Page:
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American companies have been piling up more and more cash lately, which perversely has become a talking point for why the government should make public policy friendlier to large rich established companies. Sen. Tom Coburn yesterday lamented that Congress has not been "doing the things to create the confidence, to create the certainty in the business community that will allow the significant capital that's sitting on the sidelines to be invested, which would create some of the growth that you're hoping to do."

I think a less ridiculous viewpoint would be to say that the enormous volume of cash on hand that many companies have obtained goes to show that they should pay their workers more. The case against simply pressuring companies to raise wages, after all, is that operating surpluses are where tomorrow's investments come from. And that makes perfect sense. Over the long term, the way you get rising wages is from full employment, innovation, and capital deepening. You don't get any of those things by simply putting more money in the pockets of already employed workers. So to the extent that managers are running lean and mean operations in order to fund the Next Great Thing, I say good for them.

But if you're just throwing another bag of $100 bills on the old corporate treasury and whining about "uncertainty" then why not take that cash off the sidelines and put it into the hands of the team that brought in the revenue? Raise wages! Pay a bonus! Do a share buyback and then give the staff equity in the company! I mean, why not? Because you heard in business school that the best thing is always to pay people as little as possible? That's dumb. If you can think of something better to do with the money that you have to go hire some people to execute, then by all means—hire the people.

But to run a profitable business and then just do nothing with the surplus? Why? Back in the day when we had labor unions in the private sector this would go without saying. If profits soar, people are going to say "give us some of the money or else we're going on strike and the profits will vanish." That doesn't mean the management has to give in, but they have to come up with something to say in response. "No, we won't give you the money because we're doing blah blah blah with it and that'll be better for the long run because such and such." That's management. You've got money, you come up with something to do with it. This idea that somehow the United States Congress needs to step in and create "certainty" so that you know what to invest in is ridiculous. Either come up with an investment, or cough up the money.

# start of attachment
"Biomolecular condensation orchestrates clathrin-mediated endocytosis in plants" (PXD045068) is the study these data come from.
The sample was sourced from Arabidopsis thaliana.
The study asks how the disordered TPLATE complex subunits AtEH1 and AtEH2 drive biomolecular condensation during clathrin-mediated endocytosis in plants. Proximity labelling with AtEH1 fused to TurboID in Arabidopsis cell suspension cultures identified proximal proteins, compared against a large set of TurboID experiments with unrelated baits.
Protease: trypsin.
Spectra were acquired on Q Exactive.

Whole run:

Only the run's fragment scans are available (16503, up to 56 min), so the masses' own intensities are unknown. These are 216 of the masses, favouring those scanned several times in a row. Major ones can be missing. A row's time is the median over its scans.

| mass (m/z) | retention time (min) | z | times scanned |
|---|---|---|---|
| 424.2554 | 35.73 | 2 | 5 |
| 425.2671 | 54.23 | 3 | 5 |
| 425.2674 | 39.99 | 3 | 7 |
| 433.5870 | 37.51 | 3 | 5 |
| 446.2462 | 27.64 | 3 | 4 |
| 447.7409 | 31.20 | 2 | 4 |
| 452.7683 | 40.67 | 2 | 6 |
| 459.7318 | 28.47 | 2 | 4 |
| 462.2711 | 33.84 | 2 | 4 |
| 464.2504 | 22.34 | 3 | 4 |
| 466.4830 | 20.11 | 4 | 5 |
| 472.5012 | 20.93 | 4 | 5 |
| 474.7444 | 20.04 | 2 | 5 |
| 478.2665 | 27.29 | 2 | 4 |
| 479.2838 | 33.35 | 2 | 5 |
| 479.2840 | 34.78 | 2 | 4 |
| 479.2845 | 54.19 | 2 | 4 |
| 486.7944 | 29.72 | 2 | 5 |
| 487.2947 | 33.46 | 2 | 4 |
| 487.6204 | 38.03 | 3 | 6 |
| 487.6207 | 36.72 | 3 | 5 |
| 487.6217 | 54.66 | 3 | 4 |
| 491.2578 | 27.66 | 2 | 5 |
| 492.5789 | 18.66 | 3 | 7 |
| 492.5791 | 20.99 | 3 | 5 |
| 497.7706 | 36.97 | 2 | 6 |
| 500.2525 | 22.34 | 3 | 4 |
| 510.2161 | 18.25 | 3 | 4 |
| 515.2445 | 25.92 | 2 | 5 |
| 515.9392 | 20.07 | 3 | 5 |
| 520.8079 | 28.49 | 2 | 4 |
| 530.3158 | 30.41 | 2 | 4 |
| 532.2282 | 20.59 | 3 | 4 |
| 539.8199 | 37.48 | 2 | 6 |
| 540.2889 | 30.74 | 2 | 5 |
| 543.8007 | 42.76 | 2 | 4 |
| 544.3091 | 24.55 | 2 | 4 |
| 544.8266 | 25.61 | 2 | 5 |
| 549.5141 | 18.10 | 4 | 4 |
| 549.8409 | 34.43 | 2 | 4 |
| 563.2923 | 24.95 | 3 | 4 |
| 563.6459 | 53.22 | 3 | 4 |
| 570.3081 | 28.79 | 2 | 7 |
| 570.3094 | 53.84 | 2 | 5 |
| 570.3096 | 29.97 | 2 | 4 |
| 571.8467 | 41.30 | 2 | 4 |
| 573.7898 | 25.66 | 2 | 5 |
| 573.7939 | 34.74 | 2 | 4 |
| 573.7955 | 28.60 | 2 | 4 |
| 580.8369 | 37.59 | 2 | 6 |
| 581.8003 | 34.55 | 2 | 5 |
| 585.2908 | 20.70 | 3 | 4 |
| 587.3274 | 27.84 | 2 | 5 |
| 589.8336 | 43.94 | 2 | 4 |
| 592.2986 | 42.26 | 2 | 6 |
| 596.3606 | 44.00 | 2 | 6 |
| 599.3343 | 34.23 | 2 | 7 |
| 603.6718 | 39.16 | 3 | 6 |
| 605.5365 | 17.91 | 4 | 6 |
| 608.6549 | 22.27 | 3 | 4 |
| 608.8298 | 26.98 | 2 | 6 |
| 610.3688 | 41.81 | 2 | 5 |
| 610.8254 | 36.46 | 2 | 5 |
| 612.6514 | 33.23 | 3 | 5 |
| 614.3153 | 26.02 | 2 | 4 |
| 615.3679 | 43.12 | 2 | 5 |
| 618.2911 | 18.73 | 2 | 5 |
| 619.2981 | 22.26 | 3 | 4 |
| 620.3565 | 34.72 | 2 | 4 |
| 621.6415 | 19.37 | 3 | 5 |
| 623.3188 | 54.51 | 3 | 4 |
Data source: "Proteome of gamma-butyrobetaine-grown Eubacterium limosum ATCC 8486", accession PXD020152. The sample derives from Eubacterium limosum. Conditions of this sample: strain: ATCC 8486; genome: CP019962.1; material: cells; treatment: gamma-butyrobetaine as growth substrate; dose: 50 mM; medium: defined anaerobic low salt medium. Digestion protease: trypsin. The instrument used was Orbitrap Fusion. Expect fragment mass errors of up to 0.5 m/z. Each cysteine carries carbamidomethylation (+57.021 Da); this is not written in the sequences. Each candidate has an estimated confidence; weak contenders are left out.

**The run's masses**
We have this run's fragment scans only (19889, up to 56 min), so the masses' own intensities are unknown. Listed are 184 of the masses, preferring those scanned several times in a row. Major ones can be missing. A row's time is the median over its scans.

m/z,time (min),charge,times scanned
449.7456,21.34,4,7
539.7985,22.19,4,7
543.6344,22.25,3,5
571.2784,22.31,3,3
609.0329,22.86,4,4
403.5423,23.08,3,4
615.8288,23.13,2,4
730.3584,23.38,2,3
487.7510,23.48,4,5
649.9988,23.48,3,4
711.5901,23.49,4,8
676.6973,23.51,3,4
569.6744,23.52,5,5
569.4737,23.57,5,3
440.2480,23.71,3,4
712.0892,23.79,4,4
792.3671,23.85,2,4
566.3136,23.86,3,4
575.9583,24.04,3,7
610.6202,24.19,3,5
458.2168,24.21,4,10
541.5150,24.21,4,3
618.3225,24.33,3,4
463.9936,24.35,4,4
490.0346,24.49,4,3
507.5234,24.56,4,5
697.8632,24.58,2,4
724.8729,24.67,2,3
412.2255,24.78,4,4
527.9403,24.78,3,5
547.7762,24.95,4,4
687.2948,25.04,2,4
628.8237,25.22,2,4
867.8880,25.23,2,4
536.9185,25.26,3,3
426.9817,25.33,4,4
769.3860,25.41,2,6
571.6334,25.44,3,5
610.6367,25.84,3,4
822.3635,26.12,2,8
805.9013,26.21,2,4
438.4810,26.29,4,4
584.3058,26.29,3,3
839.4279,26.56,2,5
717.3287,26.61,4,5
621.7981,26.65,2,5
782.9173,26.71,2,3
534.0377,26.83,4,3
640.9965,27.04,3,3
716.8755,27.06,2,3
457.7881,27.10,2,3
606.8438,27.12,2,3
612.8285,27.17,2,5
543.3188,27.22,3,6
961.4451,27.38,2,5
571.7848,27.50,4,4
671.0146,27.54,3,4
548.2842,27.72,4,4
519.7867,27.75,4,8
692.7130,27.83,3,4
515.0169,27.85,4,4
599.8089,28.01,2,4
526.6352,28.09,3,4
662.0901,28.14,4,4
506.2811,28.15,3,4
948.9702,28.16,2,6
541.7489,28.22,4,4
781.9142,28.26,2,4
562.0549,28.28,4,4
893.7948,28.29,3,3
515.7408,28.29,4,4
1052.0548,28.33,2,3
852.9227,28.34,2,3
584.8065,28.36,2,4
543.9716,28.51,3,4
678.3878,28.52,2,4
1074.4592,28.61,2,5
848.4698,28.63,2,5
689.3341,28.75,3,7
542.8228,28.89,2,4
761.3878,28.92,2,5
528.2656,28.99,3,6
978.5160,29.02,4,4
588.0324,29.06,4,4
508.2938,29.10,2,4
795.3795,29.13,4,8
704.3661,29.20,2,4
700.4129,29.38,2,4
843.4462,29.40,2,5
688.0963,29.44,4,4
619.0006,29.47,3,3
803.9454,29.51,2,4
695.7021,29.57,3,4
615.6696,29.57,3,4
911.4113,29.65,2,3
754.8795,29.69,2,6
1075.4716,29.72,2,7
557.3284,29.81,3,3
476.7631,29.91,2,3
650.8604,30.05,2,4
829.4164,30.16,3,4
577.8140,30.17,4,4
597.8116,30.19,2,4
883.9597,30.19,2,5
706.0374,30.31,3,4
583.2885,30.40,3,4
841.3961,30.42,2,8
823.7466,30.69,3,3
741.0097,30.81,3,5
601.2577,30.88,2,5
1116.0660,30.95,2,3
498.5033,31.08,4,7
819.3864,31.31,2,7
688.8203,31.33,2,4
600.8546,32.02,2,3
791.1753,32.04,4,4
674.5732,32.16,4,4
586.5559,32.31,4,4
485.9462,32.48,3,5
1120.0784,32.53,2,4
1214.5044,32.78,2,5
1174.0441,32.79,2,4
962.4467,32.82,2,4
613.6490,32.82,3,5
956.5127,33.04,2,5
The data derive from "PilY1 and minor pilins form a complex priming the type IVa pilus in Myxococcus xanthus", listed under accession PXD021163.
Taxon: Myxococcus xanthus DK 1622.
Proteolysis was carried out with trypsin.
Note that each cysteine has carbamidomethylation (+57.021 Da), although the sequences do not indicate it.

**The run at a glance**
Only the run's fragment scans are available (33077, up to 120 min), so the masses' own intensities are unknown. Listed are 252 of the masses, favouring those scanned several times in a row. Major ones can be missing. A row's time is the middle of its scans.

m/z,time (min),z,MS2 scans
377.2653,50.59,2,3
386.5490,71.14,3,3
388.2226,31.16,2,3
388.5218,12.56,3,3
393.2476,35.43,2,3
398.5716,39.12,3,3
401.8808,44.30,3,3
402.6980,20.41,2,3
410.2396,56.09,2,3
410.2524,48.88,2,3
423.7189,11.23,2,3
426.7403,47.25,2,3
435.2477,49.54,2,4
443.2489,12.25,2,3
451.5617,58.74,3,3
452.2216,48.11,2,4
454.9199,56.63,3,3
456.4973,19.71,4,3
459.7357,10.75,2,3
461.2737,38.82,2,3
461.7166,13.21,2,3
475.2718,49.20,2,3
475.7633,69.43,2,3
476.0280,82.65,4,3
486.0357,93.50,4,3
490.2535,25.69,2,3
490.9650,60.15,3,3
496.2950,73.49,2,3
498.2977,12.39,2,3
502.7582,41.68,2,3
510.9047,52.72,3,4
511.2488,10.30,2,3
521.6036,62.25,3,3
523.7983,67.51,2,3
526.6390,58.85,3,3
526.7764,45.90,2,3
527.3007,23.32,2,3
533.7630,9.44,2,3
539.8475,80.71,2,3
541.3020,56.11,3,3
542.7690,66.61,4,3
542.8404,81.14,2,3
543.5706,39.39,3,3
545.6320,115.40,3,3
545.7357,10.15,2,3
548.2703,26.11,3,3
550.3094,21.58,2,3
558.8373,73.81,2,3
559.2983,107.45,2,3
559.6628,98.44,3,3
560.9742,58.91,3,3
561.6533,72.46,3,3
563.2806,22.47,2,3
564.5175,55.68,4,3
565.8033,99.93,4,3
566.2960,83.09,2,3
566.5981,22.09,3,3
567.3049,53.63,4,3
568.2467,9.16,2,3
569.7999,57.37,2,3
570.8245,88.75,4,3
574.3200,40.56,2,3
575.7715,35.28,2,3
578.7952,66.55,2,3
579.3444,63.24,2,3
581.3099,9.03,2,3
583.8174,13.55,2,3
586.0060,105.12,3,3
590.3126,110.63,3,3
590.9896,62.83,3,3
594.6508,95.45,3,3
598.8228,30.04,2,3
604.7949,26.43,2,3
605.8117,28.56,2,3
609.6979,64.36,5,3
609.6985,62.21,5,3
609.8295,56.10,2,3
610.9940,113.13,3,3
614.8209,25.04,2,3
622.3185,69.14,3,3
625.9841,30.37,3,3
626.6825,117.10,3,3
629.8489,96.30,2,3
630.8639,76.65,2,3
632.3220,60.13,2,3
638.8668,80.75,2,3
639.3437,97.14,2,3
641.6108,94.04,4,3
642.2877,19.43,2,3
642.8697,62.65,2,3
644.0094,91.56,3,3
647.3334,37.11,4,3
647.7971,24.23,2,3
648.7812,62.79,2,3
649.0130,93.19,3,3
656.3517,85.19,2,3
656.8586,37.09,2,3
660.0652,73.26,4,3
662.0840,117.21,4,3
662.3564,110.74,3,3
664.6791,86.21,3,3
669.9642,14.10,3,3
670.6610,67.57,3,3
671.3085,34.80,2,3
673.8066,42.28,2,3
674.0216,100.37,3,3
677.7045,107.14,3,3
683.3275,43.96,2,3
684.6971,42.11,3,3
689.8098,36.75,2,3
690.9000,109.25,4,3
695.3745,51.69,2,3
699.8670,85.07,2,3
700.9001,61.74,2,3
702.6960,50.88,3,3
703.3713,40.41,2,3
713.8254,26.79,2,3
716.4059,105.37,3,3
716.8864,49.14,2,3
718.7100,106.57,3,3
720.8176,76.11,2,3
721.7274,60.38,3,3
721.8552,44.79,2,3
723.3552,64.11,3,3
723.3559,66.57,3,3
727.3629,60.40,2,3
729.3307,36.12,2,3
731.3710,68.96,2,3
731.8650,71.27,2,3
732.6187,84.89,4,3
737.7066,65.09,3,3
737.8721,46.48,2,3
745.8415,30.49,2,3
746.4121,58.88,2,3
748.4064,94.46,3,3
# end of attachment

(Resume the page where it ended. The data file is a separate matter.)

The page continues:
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  • Google

    <strong>Immigrant Founder: </strong> Sergey Brin <strong>Country Of Origin: </strong> Russia <strong>Fun Fact:</strong> Google was named after the mathematical term "Googol," <a href="http://www.biography.com/people/sergey-brin-12103333" target="_blank">which signifies 1 followed by 100 zeros.</a>

  • AT&T

    <strong>Immigrant Founder: </strong> Alexander Graham Bell <strong>Country Of Origin: </strong> Scotland <strong>Fun Fact:</strong> Bell originally came to the U.S. as a teacher of the deaf, which<a href="http://www.pbs.org/transistor/album1/addlbios/bellag.html" target="_blank"> led him to the invention of microphone and later the telephone. </a>

  • Goldman Sachs

    <strong>Immigrant Founder: </strong> Marcus Goldman <strong>Country Of Origin: </strong> Germany <strong>Fun Fact:</strong> Goldman Sachs was founded in 1869 in New York City. The company began in <a href="http://www.telegraph.co.uk/finance/newsbysector/banksandfinance/8146839/Timeline-Goldman-Sachs-through-good-times-and-bad.html" target="_blank">a one-room office on Pine Street. </a>

  • eBay

    <strong>Immigrant Founder: </strong> Pierre Omidyar <strong>Country Of Origin: </strong> France <strong>Fun Fact:</strong> Pierre and his wife are the single biggest <a href="http://www.forbes.com/profile/pierre-omidyar/" target="_blank">private donors to efforts against the human trafficking industry</a>.

  • RadioShack